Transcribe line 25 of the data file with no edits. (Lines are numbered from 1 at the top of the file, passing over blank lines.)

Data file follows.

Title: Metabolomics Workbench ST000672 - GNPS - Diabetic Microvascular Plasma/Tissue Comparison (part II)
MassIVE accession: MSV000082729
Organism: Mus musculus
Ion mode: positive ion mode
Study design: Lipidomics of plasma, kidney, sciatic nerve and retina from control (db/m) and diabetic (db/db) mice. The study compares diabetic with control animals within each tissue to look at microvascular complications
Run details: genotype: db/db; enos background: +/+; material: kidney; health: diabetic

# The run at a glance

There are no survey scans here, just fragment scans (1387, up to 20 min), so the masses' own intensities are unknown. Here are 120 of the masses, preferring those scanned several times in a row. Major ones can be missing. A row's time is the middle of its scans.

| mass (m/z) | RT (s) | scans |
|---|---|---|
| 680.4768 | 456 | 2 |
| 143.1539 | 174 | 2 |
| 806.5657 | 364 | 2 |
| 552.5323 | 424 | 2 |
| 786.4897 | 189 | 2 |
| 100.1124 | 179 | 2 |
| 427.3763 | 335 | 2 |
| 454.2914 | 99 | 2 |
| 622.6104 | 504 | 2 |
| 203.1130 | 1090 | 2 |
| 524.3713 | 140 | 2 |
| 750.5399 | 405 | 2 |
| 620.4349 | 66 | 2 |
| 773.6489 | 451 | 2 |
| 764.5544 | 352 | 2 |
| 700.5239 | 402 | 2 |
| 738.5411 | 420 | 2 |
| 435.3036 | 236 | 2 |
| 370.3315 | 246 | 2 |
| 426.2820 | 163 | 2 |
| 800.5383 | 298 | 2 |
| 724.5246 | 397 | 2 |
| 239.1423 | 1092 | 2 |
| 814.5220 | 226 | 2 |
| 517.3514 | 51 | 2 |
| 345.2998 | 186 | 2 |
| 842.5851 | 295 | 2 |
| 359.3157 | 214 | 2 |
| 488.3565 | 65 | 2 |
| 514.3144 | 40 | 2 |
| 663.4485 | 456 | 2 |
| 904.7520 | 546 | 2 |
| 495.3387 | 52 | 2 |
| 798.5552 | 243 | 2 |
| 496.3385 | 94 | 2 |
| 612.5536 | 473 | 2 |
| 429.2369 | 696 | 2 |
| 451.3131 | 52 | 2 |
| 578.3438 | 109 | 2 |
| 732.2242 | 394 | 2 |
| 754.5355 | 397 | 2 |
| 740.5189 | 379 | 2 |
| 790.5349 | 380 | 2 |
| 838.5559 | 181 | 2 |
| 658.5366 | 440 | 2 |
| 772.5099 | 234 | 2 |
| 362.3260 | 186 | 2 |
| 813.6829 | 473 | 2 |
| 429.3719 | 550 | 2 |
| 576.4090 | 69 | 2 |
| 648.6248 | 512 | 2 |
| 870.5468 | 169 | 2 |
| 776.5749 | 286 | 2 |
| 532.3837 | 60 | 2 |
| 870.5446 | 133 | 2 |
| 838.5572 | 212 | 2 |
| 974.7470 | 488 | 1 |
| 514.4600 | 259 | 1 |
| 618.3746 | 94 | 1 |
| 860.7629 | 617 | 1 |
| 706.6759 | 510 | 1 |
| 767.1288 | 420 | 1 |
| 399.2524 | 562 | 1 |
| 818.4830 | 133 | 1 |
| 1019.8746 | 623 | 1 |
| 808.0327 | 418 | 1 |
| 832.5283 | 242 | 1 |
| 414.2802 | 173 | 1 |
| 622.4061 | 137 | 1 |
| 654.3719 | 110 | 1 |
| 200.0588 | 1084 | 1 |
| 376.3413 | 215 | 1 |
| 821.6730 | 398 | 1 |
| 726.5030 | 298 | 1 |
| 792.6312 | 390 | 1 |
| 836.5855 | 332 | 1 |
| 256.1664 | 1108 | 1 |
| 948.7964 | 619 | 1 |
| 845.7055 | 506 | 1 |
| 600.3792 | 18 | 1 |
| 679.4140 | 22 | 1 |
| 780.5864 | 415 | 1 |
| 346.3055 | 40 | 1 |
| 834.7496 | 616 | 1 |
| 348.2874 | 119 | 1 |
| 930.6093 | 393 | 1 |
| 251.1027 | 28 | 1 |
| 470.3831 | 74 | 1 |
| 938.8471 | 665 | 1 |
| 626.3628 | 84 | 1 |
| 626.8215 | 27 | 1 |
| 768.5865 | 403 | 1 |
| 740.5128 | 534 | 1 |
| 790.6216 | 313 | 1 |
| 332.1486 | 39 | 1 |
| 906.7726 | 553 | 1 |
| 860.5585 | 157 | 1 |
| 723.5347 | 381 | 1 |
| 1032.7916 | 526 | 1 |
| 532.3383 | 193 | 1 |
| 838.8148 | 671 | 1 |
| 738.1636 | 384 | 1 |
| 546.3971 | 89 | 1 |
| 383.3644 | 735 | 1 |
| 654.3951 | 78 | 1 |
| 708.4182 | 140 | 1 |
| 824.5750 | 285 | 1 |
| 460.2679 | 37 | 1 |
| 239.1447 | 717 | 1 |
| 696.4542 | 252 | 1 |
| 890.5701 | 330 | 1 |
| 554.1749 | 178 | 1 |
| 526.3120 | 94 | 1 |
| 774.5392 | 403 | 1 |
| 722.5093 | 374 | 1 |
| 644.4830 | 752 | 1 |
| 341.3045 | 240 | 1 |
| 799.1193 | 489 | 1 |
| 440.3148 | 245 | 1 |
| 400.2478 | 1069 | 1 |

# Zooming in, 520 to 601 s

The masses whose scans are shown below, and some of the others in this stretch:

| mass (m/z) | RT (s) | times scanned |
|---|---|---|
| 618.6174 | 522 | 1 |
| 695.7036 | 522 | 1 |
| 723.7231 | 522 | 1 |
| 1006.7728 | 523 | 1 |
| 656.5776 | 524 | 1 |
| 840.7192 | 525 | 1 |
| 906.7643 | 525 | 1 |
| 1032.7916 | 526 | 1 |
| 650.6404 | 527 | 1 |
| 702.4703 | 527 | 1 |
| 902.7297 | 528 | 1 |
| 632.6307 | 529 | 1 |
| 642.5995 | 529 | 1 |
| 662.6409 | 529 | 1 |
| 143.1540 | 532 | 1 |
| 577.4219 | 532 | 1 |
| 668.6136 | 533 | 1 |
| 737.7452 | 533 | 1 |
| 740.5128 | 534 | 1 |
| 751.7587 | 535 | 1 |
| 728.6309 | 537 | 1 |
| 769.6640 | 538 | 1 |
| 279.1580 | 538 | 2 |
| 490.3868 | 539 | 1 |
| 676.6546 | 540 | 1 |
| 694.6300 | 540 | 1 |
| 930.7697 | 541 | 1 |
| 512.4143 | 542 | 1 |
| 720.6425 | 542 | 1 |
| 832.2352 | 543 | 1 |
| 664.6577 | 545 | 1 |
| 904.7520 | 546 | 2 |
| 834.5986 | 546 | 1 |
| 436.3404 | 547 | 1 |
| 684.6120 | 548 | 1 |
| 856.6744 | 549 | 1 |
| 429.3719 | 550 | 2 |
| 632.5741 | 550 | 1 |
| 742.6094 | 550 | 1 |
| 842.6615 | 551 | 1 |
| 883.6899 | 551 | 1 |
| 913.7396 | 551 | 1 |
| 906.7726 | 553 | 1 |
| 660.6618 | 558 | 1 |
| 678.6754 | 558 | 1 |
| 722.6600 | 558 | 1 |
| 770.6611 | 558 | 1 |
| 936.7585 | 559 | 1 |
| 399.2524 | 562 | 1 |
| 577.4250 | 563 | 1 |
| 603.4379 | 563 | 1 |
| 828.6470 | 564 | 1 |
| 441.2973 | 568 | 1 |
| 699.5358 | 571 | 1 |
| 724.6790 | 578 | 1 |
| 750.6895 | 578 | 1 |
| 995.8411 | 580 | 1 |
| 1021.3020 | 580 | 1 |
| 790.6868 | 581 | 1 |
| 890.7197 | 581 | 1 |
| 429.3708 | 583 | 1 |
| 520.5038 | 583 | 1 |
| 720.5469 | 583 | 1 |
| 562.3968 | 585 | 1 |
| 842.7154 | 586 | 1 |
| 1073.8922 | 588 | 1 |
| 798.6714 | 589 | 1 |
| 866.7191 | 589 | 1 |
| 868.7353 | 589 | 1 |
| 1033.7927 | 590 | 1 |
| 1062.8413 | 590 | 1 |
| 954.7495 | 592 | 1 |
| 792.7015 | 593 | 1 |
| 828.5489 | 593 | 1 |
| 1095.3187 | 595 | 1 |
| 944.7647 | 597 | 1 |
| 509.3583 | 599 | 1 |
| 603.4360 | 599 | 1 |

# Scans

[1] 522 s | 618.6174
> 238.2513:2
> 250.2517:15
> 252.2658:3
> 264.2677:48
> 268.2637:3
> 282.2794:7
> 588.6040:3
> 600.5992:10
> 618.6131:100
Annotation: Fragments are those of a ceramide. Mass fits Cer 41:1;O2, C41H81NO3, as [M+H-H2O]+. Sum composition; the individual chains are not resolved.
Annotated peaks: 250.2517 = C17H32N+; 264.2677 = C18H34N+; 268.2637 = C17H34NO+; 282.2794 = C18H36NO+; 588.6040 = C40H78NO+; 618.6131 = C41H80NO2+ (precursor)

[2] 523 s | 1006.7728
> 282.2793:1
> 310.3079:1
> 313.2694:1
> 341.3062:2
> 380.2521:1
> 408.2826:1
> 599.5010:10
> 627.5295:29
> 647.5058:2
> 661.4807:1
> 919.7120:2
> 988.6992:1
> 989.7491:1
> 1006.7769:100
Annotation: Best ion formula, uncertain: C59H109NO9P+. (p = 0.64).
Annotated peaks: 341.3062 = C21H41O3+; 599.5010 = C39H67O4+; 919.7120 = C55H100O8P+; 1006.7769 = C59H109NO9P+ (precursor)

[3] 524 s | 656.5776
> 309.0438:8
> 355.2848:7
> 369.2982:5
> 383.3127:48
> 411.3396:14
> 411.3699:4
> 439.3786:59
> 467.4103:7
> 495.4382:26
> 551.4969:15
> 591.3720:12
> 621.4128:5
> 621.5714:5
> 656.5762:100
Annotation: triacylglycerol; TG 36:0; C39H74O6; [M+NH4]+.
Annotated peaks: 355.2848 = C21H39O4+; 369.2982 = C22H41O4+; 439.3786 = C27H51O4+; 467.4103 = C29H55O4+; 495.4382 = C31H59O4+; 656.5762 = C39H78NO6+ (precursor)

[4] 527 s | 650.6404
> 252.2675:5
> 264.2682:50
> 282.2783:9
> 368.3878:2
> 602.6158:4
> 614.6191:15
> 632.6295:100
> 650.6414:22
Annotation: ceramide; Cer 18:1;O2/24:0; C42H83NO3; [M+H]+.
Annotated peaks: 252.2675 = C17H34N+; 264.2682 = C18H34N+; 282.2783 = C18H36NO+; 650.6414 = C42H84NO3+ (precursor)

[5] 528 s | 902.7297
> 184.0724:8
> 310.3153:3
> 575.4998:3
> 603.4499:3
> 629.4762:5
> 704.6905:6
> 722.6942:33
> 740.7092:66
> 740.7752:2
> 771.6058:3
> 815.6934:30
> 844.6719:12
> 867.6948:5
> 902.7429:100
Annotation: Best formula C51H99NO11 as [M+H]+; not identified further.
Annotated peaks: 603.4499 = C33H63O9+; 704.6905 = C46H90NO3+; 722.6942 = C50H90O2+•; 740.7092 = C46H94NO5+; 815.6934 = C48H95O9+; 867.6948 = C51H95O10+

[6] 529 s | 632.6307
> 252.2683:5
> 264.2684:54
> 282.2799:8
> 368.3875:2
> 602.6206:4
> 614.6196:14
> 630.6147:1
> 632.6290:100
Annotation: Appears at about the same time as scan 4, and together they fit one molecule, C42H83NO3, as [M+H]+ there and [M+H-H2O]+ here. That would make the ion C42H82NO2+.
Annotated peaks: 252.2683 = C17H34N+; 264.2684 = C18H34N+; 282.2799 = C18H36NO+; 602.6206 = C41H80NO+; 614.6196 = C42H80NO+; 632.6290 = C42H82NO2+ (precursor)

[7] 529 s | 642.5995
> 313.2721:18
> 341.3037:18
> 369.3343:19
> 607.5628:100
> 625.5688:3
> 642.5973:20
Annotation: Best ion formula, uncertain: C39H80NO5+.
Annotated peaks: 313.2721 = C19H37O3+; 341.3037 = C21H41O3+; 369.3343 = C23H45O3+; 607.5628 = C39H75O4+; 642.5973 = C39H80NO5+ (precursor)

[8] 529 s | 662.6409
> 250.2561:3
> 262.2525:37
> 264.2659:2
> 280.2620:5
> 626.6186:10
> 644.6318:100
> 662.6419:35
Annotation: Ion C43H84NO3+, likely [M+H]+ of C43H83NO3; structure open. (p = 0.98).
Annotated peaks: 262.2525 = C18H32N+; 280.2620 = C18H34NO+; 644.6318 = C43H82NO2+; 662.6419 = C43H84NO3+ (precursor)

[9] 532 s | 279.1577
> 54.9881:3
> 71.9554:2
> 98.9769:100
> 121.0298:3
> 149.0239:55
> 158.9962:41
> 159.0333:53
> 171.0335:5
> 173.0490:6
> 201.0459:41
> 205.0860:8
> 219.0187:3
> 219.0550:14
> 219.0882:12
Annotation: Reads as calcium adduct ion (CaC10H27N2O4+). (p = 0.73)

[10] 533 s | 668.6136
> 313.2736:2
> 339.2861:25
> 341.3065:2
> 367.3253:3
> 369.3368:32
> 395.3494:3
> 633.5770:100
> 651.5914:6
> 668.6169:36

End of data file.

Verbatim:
| 764.5544 | 352 | 2 |